Paolillo Seeks Re-Election to Selectmen
Priorities in second term include long-term financial solutions and Uplands development.
Why give up something you love doing?
And that is one explanation why Mark Paolillo, chairman of Belmont's Board of Selectmen, told Belmont Patch why he will be seeking re-election to a second three-year term at town elections in April 2013.
"It's been a fun two-and-a-half years and I think we've accomplished a lot as a board," said Paolillo today, Nov. 14.
"I love doing this job but there is still a lot of town business to do," the Pilgrim Road resident said.
Paolillo points to the board's effort to strengthen the town's long-term financial security with the establishment of a strong financial team in the new Town Administrator David Kale, assistant Town Administrator Kelli Hebert and Town Accountant Chitra Subramanian and in creating a "town" budget last year in which the School Committee and town worked cooperatively to put out a unified budget.
"We had a lot of collaboration (with the school committee) and while we not always agreed, we take a "One Belmont, One Budget" approach and I think it was quite successful," said Paolillo.
Paolillo said he also wants to be on the Selectmen as it transfers to a policy board as the Town Administrator acquires greater power over the day-to-day running of the town.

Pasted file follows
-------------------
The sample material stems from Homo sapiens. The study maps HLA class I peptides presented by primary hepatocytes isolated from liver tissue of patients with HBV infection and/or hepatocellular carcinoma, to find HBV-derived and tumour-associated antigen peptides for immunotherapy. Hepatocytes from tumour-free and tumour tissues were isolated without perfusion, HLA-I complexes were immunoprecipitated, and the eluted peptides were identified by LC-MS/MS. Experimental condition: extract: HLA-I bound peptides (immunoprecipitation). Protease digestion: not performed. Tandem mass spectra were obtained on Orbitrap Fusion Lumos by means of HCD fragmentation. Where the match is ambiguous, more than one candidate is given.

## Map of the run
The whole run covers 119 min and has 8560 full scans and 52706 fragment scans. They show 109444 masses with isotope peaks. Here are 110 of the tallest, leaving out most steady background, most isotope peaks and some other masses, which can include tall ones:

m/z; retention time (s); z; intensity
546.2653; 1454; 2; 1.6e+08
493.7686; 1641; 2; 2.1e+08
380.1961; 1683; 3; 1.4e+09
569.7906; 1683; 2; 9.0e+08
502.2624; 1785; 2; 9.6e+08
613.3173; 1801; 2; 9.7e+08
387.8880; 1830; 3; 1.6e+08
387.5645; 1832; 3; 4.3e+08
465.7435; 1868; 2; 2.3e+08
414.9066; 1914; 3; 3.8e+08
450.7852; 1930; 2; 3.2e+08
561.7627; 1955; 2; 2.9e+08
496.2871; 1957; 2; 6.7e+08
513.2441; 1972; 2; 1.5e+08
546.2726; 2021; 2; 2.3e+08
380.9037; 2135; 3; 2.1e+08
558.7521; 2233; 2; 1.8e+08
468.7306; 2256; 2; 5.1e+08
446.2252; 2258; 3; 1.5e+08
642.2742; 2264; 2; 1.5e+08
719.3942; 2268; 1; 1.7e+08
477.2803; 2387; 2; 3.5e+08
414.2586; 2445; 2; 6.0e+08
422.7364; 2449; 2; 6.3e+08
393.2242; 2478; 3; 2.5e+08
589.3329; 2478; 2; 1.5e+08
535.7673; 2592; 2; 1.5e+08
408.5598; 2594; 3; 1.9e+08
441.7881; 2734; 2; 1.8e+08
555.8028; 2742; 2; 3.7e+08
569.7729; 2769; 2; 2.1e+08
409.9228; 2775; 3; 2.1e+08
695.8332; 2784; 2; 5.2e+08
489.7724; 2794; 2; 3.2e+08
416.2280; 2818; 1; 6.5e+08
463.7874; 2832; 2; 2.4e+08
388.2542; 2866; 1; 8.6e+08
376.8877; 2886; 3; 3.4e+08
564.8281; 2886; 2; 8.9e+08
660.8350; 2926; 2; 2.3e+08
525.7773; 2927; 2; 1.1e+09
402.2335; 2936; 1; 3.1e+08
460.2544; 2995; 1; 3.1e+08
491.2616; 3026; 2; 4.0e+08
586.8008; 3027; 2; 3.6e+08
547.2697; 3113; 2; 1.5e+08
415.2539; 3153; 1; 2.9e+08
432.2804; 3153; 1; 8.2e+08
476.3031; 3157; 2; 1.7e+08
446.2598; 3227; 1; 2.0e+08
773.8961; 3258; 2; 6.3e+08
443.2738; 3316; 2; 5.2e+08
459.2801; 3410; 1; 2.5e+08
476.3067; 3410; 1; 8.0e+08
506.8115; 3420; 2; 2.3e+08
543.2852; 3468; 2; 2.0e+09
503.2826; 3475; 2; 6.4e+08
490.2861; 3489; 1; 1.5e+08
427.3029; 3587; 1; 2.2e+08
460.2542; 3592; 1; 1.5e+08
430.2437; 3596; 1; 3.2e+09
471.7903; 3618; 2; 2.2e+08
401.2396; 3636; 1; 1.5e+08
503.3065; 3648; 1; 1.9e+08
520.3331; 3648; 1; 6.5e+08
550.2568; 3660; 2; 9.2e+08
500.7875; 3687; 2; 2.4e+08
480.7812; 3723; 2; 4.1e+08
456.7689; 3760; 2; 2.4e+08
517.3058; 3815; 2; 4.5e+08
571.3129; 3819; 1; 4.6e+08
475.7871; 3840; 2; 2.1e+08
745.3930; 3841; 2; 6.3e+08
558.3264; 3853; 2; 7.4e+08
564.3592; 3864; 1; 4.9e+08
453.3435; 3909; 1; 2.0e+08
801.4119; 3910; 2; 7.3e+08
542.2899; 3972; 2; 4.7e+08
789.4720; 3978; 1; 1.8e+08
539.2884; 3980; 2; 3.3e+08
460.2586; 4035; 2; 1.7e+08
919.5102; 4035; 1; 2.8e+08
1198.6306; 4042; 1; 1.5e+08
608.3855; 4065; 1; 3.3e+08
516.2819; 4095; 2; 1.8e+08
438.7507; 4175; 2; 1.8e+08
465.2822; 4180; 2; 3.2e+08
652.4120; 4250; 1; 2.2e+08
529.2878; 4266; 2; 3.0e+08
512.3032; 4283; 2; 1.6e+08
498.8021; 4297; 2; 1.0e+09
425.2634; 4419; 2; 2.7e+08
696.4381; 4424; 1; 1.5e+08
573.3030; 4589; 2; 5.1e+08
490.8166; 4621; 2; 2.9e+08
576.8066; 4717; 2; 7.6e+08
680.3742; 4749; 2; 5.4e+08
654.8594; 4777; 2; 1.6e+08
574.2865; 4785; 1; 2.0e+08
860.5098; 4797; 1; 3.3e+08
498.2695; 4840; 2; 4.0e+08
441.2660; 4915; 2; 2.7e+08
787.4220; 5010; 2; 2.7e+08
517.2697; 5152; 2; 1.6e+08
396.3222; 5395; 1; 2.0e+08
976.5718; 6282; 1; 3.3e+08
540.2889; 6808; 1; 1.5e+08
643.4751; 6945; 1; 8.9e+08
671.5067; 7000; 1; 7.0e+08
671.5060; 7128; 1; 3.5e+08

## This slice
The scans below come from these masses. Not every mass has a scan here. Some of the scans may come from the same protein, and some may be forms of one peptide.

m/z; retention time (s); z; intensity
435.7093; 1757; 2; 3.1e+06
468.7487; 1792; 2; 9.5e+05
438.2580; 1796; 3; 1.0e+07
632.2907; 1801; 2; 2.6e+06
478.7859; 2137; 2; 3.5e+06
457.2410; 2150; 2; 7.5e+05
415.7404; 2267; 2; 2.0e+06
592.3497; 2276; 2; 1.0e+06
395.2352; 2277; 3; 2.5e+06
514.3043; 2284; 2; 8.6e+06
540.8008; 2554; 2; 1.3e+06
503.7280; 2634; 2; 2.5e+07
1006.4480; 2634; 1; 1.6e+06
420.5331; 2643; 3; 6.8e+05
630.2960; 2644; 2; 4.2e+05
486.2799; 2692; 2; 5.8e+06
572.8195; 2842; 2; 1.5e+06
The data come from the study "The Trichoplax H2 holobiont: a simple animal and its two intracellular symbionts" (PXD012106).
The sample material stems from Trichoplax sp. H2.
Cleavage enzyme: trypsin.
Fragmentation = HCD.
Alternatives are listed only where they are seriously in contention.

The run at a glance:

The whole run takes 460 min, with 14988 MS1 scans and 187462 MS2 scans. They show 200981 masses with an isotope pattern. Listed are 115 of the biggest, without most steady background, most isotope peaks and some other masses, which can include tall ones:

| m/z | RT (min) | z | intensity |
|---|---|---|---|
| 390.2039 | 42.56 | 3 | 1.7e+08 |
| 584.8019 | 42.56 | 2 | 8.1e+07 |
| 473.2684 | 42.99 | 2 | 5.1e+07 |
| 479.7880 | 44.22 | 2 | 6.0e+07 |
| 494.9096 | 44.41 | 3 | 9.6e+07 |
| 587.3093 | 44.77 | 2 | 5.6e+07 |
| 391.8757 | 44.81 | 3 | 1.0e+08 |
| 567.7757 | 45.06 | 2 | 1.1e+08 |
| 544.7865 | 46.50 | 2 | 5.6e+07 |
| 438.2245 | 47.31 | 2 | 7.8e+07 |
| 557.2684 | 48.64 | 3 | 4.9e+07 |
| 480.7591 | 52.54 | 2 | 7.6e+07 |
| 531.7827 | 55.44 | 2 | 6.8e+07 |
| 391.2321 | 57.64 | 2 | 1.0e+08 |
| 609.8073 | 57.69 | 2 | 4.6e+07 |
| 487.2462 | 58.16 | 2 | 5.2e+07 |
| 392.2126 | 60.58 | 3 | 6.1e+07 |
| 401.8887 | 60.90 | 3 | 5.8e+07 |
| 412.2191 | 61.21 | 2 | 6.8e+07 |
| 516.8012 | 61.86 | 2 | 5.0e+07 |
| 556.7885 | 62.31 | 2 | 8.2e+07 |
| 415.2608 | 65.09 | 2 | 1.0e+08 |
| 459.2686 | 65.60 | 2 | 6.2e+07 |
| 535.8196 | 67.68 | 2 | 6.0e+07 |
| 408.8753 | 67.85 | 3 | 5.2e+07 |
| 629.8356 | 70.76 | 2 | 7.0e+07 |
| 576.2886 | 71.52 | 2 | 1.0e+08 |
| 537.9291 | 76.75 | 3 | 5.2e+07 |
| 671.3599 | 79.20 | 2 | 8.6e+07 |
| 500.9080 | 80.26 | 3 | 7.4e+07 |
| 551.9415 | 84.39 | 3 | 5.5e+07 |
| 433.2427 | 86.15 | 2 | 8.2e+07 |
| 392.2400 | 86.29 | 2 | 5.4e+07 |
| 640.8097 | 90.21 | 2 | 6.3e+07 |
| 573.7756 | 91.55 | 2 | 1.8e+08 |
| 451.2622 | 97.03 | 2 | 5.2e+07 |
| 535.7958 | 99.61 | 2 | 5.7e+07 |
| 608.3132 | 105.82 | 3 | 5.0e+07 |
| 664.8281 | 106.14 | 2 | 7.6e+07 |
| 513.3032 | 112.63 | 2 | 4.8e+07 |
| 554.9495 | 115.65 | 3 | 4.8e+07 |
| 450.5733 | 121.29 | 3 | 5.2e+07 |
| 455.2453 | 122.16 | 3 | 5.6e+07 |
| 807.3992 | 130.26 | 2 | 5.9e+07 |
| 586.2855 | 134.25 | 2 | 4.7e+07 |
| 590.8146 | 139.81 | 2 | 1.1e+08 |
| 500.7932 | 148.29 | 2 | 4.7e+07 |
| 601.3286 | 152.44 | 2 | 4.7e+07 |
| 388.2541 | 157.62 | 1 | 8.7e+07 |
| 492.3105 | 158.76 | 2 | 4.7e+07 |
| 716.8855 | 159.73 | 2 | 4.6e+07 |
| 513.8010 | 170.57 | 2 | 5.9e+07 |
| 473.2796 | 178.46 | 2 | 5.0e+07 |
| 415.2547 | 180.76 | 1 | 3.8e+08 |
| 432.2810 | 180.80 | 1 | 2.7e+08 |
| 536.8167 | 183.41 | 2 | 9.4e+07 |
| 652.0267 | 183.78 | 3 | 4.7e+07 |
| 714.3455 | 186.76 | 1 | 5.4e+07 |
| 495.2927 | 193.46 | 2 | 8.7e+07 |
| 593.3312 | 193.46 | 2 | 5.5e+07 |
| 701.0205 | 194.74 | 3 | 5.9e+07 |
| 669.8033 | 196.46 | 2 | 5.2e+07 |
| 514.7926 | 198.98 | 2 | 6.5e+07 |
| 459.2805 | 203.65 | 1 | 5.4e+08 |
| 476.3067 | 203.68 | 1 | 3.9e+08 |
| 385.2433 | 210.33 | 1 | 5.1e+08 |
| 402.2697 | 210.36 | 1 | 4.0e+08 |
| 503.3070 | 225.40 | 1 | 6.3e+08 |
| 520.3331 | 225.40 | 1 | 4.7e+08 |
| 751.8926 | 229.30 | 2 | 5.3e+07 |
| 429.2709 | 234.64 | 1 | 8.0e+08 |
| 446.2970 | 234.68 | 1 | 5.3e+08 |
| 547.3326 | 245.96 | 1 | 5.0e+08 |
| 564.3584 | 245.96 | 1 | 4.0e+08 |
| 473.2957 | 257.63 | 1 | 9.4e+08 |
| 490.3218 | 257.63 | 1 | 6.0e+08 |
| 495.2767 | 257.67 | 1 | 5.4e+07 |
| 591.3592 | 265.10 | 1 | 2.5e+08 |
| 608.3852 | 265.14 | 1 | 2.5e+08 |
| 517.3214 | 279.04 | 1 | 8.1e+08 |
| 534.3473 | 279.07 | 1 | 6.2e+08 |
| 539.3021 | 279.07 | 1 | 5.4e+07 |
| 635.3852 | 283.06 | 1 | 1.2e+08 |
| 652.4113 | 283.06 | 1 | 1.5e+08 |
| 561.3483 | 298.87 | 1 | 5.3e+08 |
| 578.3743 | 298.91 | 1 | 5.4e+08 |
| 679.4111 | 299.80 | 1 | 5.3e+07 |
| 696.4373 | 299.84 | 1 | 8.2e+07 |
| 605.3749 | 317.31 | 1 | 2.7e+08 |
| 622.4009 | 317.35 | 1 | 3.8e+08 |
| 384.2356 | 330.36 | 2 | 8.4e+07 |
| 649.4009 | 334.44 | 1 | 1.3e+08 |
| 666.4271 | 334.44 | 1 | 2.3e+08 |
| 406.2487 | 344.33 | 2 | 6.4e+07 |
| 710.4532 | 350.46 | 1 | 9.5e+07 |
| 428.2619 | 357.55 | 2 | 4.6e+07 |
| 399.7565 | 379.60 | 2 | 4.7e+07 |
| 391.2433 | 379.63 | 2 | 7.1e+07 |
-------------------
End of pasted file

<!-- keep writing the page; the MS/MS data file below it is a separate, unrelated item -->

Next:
One policy initiative Paolillo will champion in a second term is establishing a long-term financial plan for the town and schools.
"I want to talk with department heads and ask them what they really need to focus on in the next five years and plan our budgets around those priorities," said Paolillo.
Does that mean Paolillo is in favor of a Prop 2 1/2 override – which would raise revenue from property taxes over and above the state-regulated limit – to finance a four- or five-year budget?
"When I was campaigning last time, I said there was a need to infuse more revenue into town budgets although we didn't need it over the past couple of years," said Paolillo.
Paolillo said part of the long-term budgeting includes capital projects such as the future of the town incinerator site, a new Underwood pool and a new town library which Paolillo said he backs.
"It's the most used public resource we have in town," said Paolillo.
In addition, the future of the Belmont High School building will take up an increasing amount of time for schools and town officials over the next three years.
Paolillo said he sees a possible 10 to 15 year phase-in of the work required to either renovate or replace the 40-year-old building which he calls "very tired."
Paolillo said another major issue in the next three years is the proposed Uplands development, an approximately 300-unit project on the Belmont, Cambridge line – that could increase the number of students coming to already crowded Belmont schools.
"It's going to be a real challenge. We need to try to work with the developer to either sell it out right or make it less intrusive in the flood plain. But we can't do it ourselves," said Paolillo, saying it will need to "cobble together" with surrounding towns and other sources.